Roundabouts on the rise — intersection of choice
Numerous local residents winter in Florida, many in The Villages, including some friends of mine. One of them sent me a very interesting article about roundabouts there, and I wanted to share some of the information from that article.
Armed with mounting data touting the benefits of roundabouts, experts around the country are persuading communities to do what The Villages has already done: rely on geometry rather than just signs and signal lights to keep traffic moving safely and efficiently. The Villages is home to 35 roundabouts (the first one installed in 1996), touted by engineers as smart replacements to crash-plagued stop sign intersections or congested traffic signal intersections. Even so, we’re way behind European countries — in France, for example, you would be 25 times more likely to curve through a roundabout than you would in the U.S.
The main reason for installing roundabouts is safety. They are safer because they have only eight “conflict points” compared to 32 for traditional intersections. Typical crashes at signalized intersections are either side-impact or head-on; in roundabouts most crashes are simple side-swipes, which are much less likely to result in fatalities or serious injuries. Lower speeds and the lack of left turns in roundabouts cut fatalities by 90 percent and injuries by 75 percent from other types of traffic controls (signals and stop signs), according to Florida DOT and from other sources that I have seen. And, according to the Federal Highway Administration, roundabouts reduce crashes by 35 percent.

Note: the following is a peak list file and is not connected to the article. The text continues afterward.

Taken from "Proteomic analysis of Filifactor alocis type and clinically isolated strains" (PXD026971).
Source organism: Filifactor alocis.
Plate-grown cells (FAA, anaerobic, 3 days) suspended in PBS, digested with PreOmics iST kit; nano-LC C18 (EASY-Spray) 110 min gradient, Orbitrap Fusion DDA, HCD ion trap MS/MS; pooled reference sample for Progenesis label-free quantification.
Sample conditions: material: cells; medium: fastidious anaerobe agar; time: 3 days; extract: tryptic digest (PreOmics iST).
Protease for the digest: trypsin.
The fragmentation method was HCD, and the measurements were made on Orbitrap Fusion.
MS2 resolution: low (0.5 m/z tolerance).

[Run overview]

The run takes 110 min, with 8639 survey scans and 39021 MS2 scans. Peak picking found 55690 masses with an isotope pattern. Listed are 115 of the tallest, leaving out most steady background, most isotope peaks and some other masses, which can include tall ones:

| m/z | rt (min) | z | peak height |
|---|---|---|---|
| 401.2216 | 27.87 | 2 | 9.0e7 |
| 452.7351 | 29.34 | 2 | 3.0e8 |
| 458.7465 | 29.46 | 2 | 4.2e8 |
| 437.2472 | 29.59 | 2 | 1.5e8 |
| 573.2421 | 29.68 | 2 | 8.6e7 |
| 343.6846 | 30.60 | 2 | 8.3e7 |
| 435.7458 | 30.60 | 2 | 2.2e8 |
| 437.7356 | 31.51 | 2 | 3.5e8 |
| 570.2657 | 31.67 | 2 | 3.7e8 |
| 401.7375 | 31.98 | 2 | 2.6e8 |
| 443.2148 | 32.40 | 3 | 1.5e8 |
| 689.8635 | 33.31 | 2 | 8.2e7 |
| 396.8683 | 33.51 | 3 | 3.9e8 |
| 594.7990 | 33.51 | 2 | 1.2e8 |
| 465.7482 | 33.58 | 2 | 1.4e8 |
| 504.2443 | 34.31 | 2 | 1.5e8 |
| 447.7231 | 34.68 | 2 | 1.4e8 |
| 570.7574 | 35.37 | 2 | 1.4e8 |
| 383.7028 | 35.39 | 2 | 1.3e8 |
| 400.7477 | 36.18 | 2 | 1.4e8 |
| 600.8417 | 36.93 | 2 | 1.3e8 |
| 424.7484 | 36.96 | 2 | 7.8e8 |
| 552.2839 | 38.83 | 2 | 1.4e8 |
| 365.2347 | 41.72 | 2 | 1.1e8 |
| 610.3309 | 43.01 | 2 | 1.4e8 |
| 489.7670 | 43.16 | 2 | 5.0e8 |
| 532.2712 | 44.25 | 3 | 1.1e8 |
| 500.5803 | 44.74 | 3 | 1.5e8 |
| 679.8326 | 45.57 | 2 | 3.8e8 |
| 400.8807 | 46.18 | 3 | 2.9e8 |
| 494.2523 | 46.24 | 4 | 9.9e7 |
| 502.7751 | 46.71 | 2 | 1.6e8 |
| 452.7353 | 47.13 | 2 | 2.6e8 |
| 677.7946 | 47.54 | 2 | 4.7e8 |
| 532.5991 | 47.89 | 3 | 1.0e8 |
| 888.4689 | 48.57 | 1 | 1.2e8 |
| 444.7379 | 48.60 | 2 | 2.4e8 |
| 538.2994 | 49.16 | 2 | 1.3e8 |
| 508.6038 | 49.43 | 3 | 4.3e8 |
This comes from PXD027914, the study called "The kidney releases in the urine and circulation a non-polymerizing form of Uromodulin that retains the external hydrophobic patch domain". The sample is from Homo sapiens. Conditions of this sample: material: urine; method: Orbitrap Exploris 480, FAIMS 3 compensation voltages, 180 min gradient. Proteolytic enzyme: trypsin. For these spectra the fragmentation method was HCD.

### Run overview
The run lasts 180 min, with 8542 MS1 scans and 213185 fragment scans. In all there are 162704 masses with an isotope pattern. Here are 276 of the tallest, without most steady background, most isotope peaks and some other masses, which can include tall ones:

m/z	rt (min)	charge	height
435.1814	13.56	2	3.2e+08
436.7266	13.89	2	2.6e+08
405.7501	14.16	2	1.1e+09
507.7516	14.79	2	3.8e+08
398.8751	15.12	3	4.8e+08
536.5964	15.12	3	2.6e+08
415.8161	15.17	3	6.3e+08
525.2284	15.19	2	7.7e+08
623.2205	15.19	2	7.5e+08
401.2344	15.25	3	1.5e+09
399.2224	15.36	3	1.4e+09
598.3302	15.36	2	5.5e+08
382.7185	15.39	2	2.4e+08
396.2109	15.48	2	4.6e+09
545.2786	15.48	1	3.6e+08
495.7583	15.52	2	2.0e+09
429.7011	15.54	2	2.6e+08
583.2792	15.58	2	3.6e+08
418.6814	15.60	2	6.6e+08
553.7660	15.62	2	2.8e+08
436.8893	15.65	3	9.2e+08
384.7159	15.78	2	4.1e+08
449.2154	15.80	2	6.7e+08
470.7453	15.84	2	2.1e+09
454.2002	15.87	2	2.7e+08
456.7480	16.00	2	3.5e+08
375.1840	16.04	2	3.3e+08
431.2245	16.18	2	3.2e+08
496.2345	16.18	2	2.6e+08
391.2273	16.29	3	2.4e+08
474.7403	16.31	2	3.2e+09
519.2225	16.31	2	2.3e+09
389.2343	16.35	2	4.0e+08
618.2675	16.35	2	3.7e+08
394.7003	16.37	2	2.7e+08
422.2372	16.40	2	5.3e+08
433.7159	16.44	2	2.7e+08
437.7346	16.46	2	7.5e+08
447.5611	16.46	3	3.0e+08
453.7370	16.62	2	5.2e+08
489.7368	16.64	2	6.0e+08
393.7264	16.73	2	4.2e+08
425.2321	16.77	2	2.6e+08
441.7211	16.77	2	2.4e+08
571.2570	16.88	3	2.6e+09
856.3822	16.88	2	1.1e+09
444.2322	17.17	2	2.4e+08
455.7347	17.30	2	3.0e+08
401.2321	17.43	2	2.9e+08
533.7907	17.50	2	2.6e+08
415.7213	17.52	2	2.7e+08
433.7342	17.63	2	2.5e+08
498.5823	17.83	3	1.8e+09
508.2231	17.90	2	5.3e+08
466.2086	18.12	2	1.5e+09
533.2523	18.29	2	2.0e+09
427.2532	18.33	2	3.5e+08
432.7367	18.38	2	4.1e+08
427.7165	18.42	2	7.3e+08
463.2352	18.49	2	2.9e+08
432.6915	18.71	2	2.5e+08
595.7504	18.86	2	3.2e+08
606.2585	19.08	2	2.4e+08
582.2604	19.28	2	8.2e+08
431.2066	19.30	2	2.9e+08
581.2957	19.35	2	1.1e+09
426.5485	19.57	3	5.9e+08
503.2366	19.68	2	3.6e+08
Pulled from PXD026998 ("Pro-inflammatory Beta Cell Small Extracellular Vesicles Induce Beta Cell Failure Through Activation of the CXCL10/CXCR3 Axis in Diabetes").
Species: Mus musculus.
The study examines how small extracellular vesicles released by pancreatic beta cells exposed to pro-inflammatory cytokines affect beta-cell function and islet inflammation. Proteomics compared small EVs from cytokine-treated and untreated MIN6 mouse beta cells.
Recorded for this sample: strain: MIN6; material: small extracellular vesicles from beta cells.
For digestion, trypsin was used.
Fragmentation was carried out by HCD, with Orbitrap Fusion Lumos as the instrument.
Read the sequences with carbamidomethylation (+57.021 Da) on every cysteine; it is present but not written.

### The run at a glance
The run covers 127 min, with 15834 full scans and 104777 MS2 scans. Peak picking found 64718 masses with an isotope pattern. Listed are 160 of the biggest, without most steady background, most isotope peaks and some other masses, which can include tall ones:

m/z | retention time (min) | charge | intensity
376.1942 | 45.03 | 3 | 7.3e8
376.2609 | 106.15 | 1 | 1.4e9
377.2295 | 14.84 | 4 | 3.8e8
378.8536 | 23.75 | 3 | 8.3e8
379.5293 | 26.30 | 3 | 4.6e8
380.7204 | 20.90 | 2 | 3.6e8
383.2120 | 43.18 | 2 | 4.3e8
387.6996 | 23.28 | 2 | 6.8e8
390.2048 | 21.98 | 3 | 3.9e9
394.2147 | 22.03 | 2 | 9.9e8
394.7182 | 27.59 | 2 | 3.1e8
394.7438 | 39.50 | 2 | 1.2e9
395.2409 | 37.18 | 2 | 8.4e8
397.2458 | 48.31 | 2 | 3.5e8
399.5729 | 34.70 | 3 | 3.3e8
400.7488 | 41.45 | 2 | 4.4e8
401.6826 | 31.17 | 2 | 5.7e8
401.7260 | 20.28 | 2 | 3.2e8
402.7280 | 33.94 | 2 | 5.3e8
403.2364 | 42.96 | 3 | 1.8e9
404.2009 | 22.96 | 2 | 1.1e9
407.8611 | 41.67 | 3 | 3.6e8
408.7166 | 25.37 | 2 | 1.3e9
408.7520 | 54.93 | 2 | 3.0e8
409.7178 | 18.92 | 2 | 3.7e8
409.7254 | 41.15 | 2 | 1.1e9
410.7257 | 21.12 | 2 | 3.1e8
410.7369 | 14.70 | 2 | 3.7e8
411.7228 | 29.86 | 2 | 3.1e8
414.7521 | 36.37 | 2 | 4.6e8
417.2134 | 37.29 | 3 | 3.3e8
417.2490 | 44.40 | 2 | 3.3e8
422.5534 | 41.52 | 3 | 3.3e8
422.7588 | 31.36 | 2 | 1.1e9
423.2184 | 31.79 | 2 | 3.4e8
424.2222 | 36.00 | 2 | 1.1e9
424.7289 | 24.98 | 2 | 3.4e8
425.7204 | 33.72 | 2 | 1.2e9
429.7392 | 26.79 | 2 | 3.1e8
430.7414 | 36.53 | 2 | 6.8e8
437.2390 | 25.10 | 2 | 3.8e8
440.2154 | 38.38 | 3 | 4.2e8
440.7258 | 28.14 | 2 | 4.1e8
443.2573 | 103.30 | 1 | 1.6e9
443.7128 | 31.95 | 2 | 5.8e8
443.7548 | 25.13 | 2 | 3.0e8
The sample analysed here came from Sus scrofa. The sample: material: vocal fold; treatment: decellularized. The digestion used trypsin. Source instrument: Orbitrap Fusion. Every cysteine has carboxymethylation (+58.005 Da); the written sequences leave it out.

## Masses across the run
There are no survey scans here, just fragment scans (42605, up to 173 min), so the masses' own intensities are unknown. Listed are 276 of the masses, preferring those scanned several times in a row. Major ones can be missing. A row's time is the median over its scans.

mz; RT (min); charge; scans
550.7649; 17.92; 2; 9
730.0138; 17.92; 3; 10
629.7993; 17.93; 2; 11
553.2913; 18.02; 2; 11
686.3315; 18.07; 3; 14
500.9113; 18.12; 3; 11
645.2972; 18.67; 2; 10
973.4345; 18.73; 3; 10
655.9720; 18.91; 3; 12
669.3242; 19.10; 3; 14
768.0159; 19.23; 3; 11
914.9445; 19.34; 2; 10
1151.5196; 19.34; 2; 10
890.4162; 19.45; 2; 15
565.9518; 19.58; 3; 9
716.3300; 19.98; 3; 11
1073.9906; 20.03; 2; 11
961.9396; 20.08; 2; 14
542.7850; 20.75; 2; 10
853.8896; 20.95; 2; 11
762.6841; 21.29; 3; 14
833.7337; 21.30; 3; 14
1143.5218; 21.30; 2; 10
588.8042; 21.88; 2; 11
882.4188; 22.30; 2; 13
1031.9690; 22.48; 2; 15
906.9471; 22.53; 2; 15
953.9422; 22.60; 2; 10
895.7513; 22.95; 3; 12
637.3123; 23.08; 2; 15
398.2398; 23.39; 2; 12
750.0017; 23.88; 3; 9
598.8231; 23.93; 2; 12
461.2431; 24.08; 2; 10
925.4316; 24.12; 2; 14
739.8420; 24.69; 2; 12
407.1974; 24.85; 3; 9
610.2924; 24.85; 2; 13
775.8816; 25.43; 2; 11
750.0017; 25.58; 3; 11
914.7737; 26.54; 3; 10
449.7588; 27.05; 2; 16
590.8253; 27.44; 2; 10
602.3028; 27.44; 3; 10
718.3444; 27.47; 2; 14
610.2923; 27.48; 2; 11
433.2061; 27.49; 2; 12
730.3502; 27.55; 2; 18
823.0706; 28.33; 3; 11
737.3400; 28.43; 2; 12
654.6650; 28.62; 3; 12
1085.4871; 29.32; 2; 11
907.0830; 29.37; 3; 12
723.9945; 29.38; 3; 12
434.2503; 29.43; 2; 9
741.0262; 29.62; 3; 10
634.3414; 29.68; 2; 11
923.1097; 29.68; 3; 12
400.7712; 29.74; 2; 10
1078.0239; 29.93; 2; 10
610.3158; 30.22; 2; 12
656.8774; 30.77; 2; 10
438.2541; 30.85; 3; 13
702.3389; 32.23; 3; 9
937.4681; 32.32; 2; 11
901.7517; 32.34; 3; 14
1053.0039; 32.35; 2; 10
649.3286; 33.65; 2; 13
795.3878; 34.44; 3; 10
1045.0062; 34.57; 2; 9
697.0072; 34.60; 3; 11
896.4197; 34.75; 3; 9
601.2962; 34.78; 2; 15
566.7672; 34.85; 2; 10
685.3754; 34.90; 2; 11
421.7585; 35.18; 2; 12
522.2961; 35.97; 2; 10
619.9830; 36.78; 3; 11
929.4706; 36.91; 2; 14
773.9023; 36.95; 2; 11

A look at traffic crash statistics, from the Lake Sumter Metropolitan Planning Organization, from a sample of six signalized intersections with six roundabouts in The Villages from 2012 to 2017 reveals the following;
-6 signalized intersections – 402 total collisions, 126 injuries, 4 fatalities, $2.17 million in total damages
-6 roundabouts — 68 total collisions, 9 injuries, 1 fatality, $680,500 in total damages
-As ambitious as The Villages are in installing roundabouts, the heavyweight champ in roundabouts must be Carmel, Indiana. That city has well over 100 roundabouts with about 30 more planned. Since the late 1990s Carmel has been building and replacing signalized intersections with roundabouts because of their safety record, their compatibility with the environment, their aesthetics and their ability to make navigation easier for pedestrians and bicyclists. Since Carmel began construction of roundabouts, the number of crashes with injuries has been reduced by about 80 percent and the number of crashes overall was reduced by about 40 percent.
Furthermore, less time spent idling and less starting and stopping has led to significant gasoline savings. A city study on 10 roundabouts found an annual average savings of 24,000 gallons (the length of these savings was not stated). And, the average cost of crash damages in 2006 at four intersections found the cost of damages for the two roundabouts was $3,000 to $3,500 versus $7,335 to $13,561 for the signalized intersections.
If the above statistics doesn’t convince you about the benefits of roundabouts, I don’t know what would. Are you on board yet?